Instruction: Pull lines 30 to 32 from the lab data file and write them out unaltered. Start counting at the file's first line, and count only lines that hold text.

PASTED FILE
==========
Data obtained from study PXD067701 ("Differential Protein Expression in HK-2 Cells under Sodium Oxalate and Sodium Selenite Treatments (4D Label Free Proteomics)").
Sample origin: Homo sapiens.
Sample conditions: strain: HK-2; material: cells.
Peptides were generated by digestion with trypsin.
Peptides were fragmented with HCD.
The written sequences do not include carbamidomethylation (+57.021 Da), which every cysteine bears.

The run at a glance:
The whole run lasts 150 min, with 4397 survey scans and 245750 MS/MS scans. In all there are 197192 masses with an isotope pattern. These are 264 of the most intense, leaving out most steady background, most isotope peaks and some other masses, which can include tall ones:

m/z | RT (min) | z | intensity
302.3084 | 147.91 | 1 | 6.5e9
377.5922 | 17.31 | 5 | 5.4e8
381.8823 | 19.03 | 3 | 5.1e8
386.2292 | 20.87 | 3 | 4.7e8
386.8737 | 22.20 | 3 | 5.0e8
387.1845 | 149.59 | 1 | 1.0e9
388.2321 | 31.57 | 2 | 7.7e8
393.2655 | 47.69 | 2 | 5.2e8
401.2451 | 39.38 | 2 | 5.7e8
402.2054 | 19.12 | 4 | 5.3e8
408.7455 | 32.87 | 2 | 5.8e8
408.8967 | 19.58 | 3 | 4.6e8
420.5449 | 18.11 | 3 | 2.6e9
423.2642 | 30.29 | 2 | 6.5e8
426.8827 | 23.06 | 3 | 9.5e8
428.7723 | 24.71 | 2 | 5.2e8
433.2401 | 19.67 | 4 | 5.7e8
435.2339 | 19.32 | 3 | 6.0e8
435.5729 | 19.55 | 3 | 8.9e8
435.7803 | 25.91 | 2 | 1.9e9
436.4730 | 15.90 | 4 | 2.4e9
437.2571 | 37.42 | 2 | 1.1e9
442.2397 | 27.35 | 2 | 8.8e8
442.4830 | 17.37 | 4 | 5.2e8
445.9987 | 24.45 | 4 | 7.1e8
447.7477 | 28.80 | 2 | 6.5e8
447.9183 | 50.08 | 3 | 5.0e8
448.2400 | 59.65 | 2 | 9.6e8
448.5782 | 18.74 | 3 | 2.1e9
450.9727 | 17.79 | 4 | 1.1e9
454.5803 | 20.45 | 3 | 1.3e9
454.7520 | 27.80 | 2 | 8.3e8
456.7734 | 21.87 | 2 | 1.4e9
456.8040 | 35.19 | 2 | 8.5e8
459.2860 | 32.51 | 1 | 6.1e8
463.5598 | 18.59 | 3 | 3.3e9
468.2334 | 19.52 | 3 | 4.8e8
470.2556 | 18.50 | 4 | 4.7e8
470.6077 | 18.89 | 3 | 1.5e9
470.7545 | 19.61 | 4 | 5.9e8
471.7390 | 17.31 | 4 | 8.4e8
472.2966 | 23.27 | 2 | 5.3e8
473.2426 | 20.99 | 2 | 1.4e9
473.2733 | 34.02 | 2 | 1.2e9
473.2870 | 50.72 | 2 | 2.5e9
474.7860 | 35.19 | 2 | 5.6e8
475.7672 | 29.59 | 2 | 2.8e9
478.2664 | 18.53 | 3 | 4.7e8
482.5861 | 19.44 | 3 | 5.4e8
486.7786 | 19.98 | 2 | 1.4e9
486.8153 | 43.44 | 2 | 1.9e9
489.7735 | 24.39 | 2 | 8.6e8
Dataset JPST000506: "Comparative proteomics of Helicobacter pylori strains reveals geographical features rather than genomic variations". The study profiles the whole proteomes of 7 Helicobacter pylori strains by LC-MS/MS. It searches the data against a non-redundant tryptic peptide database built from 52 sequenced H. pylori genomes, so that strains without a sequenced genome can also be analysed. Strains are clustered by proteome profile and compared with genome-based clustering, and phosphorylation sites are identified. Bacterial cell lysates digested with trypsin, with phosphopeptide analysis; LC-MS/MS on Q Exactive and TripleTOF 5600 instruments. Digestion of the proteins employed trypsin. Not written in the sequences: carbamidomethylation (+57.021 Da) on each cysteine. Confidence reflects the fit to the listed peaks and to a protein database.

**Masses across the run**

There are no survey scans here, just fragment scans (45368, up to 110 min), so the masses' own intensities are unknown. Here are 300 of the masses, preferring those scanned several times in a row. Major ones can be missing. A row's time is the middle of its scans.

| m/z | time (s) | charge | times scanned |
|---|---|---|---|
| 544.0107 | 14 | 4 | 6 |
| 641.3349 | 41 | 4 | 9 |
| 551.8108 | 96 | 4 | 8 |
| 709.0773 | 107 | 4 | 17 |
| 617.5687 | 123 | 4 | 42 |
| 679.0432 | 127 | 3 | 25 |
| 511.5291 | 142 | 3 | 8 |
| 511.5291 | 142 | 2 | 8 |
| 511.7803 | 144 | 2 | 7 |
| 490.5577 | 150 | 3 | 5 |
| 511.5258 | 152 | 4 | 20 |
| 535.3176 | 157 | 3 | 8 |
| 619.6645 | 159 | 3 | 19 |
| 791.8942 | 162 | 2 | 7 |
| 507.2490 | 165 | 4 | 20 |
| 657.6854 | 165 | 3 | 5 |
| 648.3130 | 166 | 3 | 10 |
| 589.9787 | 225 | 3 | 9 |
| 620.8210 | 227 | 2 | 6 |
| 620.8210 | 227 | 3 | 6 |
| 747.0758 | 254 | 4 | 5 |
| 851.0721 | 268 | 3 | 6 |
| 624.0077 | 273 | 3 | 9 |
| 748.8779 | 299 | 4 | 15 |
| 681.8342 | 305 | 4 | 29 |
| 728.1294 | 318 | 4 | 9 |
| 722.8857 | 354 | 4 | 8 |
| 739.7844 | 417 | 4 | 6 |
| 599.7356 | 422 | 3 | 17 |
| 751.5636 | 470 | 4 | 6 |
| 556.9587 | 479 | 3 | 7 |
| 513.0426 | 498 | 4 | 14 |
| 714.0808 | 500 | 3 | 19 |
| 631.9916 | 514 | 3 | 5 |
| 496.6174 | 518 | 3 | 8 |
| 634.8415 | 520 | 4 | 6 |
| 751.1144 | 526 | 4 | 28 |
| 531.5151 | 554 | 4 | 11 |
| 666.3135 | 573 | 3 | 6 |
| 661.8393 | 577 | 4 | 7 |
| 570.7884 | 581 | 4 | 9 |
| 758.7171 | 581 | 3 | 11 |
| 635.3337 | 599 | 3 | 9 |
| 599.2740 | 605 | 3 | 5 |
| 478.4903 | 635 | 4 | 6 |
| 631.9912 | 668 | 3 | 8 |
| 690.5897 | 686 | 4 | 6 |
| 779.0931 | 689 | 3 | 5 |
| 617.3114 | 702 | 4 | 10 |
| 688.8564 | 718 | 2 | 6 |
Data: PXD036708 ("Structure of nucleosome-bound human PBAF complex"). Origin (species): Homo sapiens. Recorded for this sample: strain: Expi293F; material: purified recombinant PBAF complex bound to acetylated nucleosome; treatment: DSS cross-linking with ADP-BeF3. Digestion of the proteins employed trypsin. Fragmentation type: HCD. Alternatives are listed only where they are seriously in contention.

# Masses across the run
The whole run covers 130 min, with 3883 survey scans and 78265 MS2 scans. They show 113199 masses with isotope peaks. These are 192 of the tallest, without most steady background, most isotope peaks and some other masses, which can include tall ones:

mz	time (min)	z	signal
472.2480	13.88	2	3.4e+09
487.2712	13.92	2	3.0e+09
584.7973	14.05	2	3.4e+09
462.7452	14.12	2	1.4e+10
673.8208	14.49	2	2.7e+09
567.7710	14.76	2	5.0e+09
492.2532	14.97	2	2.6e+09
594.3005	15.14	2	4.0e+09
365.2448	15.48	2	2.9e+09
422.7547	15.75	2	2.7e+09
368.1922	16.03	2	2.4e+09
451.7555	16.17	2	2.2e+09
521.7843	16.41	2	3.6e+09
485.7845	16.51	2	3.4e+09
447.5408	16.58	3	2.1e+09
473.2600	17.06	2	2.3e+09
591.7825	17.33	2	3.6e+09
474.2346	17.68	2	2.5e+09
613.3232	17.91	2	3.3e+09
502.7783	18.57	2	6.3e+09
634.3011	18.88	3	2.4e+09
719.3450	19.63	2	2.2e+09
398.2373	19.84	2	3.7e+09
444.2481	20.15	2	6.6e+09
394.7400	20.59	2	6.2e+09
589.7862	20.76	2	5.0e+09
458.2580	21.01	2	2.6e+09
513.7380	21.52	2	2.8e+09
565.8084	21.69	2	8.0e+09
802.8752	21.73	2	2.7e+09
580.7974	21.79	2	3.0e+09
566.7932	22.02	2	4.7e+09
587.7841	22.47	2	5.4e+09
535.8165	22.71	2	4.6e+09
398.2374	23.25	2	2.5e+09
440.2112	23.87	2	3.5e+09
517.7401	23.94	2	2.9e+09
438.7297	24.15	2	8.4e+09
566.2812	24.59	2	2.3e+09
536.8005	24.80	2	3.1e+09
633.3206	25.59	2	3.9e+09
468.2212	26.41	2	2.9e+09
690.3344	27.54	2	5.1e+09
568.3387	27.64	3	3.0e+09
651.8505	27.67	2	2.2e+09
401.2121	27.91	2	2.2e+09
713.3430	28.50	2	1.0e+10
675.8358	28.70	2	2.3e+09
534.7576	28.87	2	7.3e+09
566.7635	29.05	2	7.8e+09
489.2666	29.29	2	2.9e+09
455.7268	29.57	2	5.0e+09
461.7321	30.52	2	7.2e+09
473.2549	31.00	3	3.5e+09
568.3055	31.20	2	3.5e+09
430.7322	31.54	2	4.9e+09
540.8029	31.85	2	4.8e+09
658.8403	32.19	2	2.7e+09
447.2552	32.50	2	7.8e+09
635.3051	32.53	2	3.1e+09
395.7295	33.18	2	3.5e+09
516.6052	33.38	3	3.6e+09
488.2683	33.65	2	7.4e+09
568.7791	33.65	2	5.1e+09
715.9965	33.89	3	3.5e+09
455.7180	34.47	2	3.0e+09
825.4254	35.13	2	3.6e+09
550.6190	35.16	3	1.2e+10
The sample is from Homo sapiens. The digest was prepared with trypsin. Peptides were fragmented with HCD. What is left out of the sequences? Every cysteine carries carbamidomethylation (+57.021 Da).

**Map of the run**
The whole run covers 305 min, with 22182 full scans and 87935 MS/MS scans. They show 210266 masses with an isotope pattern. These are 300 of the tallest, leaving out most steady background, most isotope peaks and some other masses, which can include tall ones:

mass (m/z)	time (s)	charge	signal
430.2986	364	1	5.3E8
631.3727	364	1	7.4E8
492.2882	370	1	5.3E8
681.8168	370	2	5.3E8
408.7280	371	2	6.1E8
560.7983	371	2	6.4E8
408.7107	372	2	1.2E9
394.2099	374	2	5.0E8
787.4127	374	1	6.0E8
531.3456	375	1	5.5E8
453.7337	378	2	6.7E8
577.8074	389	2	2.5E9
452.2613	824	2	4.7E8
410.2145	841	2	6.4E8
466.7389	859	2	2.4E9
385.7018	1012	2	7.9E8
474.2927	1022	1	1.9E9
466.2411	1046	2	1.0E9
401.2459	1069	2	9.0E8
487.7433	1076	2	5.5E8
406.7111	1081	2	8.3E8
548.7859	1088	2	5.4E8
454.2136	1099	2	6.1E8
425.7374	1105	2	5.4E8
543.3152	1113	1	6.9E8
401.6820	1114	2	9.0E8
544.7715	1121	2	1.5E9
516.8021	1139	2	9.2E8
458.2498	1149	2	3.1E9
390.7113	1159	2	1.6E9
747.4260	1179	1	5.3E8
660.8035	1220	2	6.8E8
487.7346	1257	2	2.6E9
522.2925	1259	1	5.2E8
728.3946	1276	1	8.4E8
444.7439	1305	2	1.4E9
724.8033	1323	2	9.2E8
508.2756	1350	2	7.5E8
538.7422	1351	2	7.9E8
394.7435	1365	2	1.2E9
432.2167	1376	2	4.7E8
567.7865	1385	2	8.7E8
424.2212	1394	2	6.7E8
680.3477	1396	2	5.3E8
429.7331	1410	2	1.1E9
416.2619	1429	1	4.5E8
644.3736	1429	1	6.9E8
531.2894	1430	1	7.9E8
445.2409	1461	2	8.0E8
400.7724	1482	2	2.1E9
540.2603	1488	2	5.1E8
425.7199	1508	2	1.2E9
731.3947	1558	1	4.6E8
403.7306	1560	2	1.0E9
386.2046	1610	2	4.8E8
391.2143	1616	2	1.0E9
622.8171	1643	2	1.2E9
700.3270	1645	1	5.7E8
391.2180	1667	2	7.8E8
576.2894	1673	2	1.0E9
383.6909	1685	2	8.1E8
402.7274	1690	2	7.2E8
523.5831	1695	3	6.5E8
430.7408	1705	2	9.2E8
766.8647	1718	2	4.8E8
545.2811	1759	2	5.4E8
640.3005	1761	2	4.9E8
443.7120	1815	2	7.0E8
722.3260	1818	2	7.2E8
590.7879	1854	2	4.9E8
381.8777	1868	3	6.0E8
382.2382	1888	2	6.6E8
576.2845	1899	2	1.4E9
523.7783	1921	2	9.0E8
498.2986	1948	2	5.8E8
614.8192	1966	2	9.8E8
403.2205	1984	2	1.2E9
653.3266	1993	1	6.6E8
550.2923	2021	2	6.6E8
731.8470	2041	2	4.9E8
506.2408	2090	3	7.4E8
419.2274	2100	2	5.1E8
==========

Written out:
436.4730 | 15.90 | 4 | 2.4e9
437.2571 | 37.42 | 2 | 1.1e9
442.2397 | 27.35 | 2 | 8.8e8